I bring this up again because a few days ago the NY Times published a very interesting graph depicting the trends in the percentage of prime age individuals who report that they are not in the labor force due to homemaking, disability, discouragement, being in school, and "other," which presumably includes incarceration:

Further, one important reason for the decline in disability is simply that the large Boomer generation is aging out: in 21 months the last Boomer will have turned 55. This will mean that the younger half of the prime age demographic, roughly, will be the even larger Millennial contingent, while the presumably less healthy older half will roughly consist of the "baby bust," a/k/a Gen Xers, a point referenced by the Times:
The data shows that the decline has come almost entirely from the older half of the prime age population.
As Spock might say, "fascinating."

Monday, March 19, 2018

JOLTS revisions paint brighter labor market picture

 - by New Deal democrat

Last Friday's JOLTS report for January included some important revisions, particularly with regard to hiring.  So let's take a closer look.

As a refresher, unlike the jobs report, which tabulates the net gain or loss of hiring over firing, the JOLTS report breaks the labor market down into openings, hirings, firings, quits, and total separations.

I pay little attention to "job openings," which can simply reflect that companies trolling for resumes, or looking for the perfect, cheap candidate, and concentrate on the hard data of hiring, firing, quits and layoffs.

The first important relationship in the data is that historically, hiring leads firing.  While the one big shortcoming of this report is that it has only covered one full business cycle, during that time hires have peaked and troughed before separations.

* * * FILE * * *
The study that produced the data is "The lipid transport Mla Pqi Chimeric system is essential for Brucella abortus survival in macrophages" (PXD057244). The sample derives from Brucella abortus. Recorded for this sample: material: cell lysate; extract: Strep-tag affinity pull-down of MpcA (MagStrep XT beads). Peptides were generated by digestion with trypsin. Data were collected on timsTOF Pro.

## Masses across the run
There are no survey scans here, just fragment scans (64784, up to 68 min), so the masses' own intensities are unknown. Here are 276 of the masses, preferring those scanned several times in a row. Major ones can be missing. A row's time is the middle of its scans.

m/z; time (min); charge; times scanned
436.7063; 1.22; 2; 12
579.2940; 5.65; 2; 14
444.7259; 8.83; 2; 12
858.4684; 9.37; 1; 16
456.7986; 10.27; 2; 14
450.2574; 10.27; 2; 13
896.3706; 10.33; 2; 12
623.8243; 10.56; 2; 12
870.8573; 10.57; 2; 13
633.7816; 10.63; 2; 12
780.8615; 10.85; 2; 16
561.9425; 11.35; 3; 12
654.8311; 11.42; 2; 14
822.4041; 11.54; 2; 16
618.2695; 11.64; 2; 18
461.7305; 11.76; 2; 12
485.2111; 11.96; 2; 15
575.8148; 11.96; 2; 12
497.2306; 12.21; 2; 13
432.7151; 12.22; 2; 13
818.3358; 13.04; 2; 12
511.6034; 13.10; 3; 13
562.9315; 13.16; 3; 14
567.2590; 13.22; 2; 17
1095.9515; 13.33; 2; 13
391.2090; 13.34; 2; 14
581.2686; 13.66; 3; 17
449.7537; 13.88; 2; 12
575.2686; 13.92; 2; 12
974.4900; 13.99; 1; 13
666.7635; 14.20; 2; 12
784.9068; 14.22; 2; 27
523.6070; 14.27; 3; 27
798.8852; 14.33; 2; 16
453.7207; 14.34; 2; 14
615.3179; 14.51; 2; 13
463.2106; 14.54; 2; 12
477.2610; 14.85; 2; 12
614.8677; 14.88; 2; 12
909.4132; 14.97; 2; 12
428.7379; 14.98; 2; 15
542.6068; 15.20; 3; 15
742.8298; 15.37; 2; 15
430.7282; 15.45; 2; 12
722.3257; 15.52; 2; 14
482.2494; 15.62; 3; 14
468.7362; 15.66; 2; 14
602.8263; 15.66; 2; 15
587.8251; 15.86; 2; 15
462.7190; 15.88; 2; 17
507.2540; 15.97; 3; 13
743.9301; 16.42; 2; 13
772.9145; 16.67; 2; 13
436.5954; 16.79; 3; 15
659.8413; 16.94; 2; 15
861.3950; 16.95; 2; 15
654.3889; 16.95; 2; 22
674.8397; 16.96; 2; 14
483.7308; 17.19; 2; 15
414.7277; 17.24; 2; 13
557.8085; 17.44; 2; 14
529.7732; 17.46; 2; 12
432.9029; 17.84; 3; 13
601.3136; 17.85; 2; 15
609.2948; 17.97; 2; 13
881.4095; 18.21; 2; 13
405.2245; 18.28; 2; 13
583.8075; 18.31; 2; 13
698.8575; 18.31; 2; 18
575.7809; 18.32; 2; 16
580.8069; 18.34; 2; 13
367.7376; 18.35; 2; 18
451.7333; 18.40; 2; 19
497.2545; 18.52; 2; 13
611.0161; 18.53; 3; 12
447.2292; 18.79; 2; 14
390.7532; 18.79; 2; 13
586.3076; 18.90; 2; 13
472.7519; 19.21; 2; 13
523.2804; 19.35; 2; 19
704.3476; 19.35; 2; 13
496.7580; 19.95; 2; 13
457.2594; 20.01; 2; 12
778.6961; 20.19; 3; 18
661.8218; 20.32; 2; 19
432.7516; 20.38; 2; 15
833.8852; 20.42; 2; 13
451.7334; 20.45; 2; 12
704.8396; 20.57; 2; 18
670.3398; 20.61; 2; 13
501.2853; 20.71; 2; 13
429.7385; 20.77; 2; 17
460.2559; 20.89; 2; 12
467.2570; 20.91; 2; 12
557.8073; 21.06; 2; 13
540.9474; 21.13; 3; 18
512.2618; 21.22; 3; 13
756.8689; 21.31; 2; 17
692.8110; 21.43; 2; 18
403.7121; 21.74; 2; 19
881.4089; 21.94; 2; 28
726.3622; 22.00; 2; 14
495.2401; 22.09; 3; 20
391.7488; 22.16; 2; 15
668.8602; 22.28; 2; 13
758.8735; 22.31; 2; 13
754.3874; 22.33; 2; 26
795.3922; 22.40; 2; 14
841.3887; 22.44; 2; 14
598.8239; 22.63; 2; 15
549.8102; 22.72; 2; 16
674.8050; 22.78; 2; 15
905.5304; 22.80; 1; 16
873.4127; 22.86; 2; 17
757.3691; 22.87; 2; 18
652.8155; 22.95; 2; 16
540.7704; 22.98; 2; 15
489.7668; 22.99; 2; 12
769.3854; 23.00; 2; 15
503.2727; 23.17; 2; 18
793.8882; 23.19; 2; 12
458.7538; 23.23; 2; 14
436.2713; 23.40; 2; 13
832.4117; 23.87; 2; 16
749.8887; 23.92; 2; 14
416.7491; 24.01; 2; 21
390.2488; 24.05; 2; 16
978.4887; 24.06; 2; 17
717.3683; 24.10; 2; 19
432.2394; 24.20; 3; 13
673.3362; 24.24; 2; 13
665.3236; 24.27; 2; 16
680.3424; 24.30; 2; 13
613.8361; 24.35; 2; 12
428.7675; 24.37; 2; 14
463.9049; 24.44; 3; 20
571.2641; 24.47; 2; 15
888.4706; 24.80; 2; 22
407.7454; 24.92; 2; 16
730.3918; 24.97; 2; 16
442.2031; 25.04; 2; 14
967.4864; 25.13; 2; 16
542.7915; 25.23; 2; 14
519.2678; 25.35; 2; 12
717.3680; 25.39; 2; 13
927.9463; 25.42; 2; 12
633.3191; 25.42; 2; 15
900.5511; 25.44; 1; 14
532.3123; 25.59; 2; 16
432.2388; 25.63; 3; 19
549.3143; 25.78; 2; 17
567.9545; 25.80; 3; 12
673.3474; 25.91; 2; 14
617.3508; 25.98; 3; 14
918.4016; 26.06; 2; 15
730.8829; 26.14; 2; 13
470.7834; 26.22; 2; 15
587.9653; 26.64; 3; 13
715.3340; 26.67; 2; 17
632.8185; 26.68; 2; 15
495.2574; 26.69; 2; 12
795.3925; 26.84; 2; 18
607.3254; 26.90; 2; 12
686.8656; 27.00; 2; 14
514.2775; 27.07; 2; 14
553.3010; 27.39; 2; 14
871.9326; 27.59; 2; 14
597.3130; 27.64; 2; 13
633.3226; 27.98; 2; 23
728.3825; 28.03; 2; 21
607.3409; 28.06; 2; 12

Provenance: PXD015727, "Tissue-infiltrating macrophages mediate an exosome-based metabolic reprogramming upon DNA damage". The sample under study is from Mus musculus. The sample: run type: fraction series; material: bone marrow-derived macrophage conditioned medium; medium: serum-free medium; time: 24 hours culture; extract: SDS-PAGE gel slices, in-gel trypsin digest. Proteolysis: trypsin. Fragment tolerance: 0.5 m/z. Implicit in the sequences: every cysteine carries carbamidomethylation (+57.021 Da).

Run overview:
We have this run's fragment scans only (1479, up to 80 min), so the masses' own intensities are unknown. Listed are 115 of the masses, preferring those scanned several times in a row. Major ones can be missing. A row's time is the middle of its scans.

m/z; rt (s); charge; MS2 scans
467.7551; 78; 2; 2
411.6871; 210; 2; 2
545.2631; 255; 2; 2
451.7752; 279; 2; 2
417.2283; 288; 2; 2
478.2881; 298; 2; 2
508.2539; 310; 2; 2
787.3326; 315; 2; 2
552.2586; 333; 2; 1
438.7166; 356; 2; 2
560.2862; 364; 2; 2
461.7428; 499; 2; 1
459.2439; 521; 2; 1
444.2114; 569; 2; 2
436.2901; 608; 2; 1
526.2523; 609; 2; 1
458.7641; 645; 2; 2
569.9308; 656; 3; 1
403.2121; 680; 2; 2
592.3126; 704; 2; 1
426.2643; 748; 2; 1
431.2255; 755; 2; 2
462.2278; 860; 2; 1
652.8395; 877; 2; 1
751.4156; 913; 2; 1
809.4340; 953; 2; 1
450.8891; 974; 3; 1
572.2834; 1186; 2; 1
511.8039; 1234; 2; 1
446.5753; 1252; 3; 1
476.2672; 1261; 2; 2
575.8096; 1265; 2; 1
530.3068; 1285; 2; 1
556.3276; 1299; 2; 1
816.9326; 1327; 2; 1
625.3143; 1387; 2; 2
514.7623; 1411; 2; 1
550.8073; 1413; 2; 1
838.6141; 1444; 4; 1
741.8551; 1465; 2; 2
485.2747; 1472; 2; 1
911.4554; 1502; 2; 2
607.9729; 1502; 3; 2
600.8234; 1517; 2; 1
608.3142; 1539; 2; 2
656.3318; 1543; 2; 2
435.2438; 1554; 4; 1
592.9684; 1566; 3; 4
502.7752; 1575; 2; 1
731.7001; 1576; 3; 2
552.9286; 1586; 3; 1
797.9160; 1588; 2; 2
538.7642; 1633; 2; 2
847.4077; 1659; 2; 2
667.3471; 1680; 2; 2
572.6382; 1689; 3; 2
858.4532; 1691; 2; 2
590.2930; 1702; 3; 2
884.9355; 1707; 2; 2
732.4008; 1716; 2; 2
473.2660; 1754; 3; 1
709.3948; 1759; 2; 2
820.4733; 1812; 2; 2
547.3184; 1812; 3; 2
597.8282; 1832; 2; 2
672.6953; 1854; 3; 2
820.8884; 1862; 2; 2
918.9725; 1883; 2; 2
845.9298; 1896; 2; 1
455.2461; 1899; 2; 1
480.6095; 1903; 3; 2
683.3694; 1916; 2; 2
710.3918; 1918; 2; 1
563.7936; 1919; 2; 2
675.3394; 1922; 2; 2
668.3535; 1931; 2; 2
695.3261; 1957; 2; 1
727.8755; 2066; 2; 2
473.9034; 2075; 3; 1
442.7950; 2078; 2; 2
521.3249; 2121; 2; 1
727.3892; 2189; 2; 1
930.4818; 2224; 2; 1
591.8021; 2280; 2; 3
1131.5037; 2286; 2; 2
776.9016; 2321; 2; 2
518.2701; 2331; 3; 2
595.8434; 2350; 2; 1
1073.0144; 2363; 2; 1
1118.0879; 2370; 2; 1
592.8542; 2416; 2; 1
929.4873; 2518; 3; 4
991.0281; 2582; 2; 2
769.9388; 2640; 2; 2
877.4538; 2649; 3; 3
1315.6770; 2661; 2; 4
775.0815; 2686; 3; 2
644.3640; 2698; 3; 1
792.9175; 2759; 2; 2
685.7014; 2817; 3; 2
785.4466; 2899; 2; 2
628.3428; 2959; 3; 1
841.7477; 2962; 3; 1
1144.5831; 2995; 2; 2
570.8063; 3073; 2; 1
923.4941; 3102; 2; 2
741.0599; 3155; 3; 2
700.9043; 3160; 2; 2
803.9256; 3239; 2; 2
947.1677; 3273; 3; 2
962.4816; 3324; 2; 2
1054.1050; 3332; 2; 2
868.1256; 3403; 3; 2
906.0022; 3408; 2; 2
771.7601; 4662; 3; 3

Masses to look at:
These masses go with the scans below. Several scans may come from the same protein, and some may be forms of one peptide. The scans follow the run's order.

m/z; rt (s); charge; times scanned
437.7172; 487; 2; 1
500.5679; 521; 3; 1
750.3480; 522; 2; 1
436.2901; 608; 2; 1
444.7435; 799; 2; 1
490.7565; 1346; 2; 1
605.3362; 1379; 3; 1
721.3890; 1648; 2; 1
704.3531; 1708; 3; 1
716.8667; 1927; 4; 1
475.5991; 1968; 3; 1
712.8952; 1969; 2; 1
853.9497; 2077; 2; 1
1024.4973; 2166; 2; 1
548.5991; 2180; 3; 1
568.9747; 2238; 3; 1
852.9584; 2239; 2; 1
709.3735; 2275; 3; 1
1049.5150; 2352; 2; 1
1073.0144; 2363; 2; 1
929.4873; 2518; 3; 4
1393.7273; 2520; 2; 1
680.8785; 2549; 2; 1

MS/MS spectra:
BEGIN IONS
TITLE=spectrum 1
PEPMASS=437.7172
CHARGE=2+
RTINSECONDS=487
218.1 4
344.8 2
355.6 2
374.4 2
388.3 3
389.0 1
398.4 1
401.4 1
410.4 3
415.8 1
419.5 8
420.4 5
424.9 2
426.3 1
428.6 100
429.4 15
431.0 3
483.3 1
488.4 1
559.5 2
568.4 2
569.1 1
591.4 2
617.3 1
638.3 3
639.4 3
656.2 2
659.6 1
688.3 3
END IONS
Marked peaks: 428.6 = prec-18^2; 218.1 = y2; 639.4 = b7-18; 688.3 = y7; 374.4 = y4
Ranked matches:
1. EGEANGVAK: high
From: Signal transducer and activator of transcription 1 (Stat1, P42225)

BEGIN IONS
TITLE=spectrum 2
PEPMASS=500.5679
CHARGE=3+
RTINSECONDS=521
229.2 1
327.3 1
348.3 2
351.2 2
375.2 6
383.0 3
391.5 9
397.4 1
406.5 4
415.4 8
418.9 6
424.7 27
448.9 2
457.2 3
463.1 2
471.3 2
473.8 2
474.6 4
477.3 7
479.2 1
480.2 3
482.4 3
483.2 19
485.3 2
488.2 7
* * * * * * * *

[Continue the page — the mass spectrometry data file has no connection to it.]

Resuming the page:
And here, there has been an important revision.  Here is the historical relationship on a quarterly basis between hiring (red) and total separations (blue) as it existed through the end of the third quarter of 2017:

Note that hiring had just gotten around to equalling its peak from late 2015.

Now here is the same data, with revisions, through the fourth quarter of 2017:

Our update graph shows hiring exceeding its prior peak in the third quarter and clearly establishing a new high in Q4 2017.  That is unequivocal good news, since in the last expansion, hiring was the first metric to peak.

Here is the monthly breakdown over the last 2 years:

The positive trend in both hiring and total separations is clear.

Further, in the previous cycle, after hires stagnated, shortly thereafter involuntary separations began to rise, even as quits continued to rise for a short period of time as well:


[Note: above graph show quarterly data to smooth out noise]

Here are voluntary quits vs. layoffs and discharges on a monthly basis for the last 2 years:

With hiring increasing in the past few months, I expected the number of voluntary quits to improve as well, and they have:again, if the pattern from the last decade holds, I would expect quits to  improve somewhat as well.  As in the last business cycle, quits are still rising. The only divergence is that  involuntary separations remain off their bottom.

So while I continue to watch to see if hiring stagnates,the new highs in hiring are a very positive sign, consistent (though not necessarily) even with being before mid-cycle.